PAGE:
May 30th, 2018

Hiring Tips for an HR Pro

There are plenty of horror stories about what happens when the wrong hire is made. From the new employee who downloads porn onto the company computer to the new hire whose attitude is so negative and whose personality is so toxic that it brings down the morale of an entire team.

Of course, no one in human resources purposefully sets out to make bad hires. Job candidates that turn into bad hires may have had the right credentials and have even known the best thing to say when asked standard questions such as, “Where do you want to be in five years?” or, “What is your biggest flaw?”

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New measures are needed

But if HR pros want to avoid hiring disasters, then they’re going to have to be more creative, more vigilant and more determined to ensure the hire will be a good fit not just for the job, but for the organization. If not, it can be an expensive mistake: the cost of recruiting, hiring and onboarding a new worker is estimated to be a hefty $240,000.

Ask better questions

One of the first considerations in becoming better in the hiring process is considering how you interact with the candidate. For example, do you have standard questions that may need to be revamped? Chief executives interviewed by the New York Times had several ways to gain more insight into a candidate, such as asking:

  • “What qualities of your parents do you like the most?”
  • “What is the biggest misperception people have of you?”
  • “Let’s assume we’ve worked together now for six months. There’s something that I’m going to observe of you that I have no idea about right now. What would that be?”

Such queries are designed to get a better understanding of what makes the candidate tick. However, HR pros shouldn’t only rely on their own questions or insights. Experts say it’s a good idea to also get input from others in the organization. Ask the receptionist who first greets the applicant and the team members who meet with the candidate what they thought. Was the candidate polite? Did he or she seem bored or ask questions that showed interest in the job and the organization? Did the employees feel any connection to the person?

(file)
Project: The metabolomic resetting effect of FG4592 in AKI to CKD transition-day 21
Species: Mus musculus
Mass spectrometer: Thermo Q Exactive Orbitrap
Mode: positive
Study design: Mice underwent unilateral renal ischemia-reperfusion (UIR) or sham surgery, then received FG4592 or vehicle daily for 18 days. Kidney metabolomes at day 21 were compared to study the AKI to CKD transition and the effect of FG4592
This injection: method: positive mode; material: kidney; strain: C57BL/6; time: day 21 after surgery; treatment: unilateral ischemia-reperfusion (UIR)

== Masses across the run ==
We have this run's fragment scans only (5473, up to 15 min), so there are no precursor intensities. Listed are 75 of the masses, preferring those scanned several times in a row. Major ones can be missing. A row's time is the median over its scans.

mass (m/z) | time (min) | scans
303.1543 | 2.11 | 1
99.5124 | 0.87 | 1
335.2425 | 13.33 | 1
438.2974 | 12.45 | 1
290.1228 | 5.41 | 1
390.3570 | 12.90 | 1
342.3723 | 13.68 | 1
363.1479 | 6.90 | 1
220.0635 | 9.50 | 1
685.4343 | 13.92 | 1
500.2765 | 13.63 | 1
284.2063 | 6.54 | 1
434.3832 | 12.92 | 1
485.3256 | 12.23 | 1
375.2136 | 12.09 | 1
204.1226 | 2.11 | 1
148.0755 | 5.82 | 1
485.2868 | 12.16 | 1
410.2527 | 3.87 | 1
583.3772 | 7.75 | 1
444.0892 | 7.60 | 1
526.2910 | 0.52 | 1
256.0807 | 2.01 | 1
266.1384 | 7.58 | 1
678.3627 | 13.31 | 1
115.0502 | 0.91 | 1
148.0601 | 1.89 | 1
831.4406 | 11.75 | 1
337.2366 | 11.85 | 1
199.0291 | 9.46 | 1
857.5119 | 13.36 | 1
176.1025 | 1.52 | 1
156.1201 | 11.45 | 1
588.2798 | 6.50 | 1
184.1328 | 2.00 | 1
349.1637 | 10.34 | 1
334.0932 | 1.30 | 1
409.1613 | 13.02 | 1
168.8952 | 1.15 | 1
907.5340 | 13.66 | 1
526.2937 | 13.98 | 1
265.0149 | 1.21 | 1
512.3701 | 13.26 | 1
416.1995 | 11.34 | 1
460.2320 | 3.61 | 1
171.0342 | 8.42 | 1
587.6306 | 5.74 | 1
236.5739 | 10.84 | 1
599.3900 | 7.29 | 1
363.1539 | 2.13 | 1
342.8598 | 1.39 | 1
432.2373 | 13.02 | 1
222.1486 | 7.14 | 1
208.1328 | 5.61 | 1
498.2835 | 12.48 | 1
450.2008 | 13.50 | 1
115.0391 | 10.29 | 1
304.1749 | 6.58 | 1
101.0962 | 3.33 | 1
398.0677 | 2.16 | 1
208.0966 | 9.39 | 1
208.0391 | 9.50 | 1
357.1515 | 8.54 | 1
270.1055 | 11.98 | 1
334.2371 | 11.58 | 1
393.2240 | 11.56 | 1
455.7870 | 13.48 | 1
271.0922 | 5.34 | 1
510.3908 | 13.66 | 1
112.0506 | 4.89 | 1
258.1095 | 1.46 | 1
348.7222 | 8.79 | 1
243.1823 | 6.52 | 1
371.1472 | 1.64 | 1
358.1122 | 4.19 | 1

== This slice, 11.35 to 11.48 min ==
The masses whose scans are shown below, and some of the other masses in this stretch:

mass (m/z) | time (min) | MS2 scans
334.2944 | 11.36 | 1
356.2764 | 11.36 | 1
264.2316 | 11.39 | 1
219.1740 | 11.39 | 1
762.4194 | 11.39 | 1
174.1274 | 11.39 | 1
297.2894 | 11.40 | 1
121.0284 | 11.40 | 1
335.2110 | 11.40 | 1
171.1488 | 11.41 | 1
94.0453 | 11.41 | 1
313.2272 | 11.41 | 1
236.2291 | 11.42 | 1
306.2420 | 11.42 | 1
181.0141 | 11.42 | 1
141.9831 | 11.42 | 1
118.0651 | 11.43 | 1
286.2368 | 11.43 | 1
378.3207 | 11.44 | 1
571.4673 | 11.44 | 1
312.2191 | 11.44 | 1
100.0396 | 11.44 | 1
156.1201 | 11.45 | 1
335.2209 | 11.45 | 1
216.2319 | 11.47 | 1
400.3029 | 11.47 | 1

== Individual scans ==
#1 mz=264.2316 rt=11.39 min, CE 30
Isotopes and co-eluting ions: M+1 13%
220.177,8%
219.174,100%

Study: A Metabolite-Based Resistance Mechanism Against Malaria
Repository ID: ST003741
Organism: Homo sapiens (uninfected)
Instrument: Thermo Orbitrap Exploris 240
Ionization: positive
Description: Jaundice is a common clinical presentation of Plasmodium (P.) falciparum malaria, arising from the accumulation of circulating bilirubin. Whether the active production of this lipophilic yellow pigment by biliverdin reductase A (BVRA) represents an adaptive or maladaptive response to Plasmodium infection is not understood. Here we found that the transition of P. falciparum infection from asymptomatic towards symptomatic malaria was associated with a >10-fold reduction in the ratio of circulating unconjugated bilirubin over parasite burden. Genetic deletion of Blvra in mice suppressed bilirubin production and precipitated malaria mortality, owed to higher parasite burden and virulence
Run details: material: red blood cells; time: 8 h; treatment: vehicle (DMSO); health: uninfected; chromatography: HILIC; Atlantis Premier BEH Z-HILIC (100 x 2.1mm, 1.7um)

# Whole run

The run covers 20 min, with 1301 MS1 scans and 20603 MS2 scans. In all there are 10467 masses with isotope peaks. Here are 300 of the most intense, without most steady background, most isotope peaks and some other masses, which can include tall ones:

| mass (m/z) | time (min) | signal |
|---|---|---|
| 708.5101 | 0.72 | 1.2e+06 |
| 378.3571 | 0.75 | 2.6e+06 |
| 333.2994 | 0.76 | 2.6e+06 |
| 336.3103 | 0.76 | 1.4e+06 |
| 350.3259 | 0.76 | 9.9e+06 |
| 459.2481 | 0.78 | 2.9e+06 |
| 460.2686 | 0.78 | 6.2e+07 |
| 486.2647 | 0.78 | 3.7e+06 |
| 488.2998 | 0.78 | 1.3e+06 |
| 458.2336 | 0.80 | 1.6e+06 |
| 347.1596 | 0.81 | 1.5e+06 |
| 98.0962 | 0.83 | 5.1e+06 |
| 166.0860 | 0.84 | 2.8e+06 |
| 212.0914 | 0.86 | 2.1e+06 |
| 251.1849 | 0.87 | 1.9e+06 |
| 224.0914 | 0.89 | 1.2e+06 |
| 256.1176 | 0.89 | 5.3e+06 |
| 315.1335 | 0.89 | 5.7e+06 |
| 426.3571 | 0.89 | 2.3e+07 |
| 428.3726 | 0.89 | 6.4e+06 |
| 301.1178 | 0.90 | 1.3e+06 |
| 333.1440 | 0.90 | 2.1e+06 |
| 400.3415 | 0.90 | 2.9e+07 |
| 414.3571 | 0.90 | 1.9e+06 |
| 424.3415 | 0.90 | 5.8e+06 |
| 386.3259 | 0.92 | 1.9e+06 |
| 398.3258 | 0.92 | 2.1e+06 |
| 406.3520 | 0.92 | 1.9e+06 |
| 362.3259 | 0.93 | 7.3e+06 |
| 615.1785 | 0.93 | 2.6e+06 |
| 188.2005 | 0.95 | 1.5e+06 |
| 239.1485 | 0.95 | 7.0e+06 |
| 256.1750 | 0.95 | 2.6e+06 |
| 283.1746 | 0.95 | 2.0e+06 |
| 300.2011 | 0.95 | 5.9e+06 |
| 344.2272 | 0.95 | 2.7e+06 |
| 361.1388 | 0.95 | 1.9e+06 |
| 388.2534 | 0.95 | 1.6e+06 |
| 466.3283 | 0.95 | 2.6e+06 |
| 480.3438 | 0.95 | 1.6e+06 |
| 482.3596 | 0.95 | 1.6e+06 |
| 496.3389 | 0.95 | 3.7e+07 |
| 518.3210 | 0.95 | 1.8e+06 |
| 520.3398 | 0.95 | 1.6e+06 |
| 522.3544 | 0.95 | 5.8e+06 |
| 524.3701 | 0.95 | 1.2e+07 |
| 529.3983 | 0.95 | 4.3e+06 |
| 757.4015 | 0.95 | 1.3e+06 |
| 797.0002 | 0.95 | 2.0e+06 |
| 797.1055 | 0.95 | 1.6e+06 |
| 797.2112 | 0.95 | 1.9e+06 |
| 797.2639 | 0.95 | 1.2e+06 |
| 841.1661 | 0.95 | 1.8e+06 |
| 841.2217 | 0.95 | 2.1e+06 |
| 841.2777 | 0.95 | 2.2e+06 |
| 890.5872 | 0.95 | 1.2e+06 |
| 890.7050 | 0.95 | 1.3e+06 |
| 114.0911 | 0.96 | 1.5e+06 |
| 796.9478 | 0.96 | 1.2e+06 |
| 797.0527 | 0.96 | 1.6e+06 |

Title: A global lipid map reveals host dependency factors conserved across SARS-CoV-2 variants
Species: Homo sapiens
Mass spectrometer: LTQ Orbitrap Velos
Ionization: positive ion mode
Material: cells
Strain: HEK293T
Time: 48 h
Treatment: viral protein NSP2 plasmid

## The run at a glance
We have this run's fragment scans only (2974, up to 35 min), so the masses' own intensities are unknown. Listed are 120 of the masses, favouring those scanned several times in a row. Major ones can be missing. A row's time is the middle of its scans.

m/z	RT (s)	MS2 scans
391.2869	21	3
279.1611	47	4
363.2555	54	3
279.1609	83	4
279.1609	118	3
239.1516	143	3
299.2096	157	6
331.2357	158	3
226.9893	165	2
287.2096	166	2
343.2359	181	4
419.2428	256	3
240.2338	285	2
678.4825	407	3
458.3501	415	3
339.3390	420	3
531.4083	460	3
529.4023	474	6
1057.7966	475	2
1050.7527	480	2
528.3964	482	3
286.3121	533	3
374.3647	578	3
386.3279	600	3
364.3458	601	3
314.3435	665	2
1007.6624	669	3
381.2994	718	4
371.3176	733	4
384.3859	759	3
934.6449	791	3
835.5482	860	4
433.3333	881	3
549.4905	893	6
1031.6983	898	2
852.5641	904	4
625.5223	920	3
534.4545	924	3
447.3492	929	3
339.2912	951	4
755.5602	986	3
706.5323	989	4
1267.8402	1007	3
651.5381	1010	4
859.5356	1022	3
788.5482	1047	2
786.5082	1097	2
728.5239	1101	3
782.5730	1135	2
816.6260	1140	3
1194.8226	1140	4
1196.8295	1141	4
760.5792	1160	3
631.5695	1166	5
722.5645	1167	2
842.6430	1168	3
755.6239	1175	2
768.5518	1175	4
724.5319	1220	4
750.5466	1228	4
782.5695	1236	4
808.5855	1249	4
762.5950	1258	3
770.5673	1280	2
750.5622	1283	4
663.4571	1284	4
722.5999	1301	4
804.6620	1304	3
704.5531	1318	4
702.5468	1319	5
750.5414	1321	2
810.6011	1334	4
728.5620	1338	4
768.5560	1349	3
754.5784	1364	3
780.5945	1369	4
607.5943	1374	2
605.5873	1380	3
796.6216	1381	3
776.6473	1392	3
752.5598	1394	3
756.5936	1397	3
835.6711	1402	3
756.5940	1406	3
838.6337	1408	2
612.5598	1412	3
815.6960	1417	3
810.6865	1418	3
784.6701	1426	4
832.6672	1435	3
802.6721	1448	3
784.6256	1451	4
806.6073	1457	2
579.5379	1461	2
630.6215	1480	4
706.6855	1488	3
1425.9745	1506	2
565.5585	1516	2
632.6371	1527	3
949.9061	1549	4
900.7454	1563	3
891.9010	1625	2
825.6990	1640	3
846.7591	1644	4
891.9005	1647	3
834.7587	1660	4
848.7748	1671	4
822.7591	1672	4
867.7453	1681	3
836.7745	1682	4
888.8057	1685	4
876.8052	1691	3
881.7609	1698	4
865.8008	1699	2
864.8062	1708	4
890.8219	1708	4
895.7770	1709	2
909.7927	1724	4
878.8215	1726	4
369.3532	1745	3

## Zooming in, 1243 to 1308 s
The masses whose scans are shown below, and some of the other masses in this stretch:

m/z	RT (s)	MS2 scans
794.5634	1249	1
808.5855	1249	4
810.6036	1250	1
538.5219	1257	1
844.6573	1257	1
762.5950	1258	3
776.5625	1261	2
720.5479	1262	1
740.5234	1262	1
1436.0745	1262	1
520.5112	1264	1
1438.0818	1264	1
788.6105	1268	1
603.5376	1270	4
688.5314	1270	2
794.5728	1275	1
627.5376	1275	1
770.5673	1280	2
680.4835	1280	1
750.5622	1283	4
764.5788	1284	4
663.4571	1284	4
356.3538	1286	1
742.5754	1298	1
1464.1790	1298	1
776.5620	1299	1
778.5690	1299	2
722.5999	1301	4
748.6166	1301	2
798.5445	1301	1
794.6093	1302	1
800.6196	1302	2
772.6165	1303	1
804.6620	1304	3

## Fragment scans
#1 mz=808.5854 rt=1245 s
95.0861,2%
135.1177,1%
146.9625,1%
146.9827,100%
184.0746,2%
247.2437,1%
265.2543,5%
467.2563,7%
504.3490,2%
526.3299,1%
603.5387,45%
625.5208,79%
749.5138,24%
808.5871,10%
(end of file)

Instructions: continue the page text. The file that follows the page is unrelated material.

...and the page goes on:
At Google, for example, a hiring committee must agree on a candidate before a job offer is made. “Research tells us that teams that have diverging opinions can make better, less-biased decisions. And that also applies to the way we make hiring decisions too,” saysLisa Stern Haynes, Google’s global staffing lead and senior recruiter.

Improving the hiring process

In addition, experts say there are several other ways to improve your hiring process, such as:

  • Defining the culture. It’s one thing to have a mission statement on your website, but are you truly helping the candidate to understand your organization’s culture? Once you feel you’ve done that, ask questions such as, “How would you describe our culture based on what you’ve seen? Is this something that works for you?”
  • Keeping score. To avoid unconscious biases or stereotypes, create a scorecard that “can provide a quantitative basis for comparisons between interviewers, enabling you to validate your perceptions,” explains Ben Dattner of Dattner Consulting. He suggests scoring candidates on things like interpersonal/team skills and technical ability. Rate the candidates before you hire them, and after you hire them. What lessons have been learned? How can it help you make a better hire the next time?
  • Using experiential interviewing. The candidate’s resume may show that he or she has the necessary qualifications for the position. But, when put to the test, how does the candidate truly perform? One HR pro suggests having those applying for sales position, for example, demonstrate his or her abilities by showing how he or she would make an initial call to a new client. Some companies will have candidates sit at a workstation and field mock phone calls and emails. This demonstrates the candidate’s ability to take proper notes and prioritize his or her time in true-to-life conditions.

Hiring is just the beginning

Finally, HR pros need to remember that once the hire is made, the best way to ensure the employee doesn’t become a “mistake” is to put just as much effort into the onboarding process. Make sure you’re clear about their role and responsibilities and check in with them on a regular basis to let them know they’re being supported.
Human Resources is an industry Ajilon knows well. Join us at the 2018 SHRM National Conference in Chicago from June 17-20. Our Career Concierge will be at Booth #1628. We hope to see you there!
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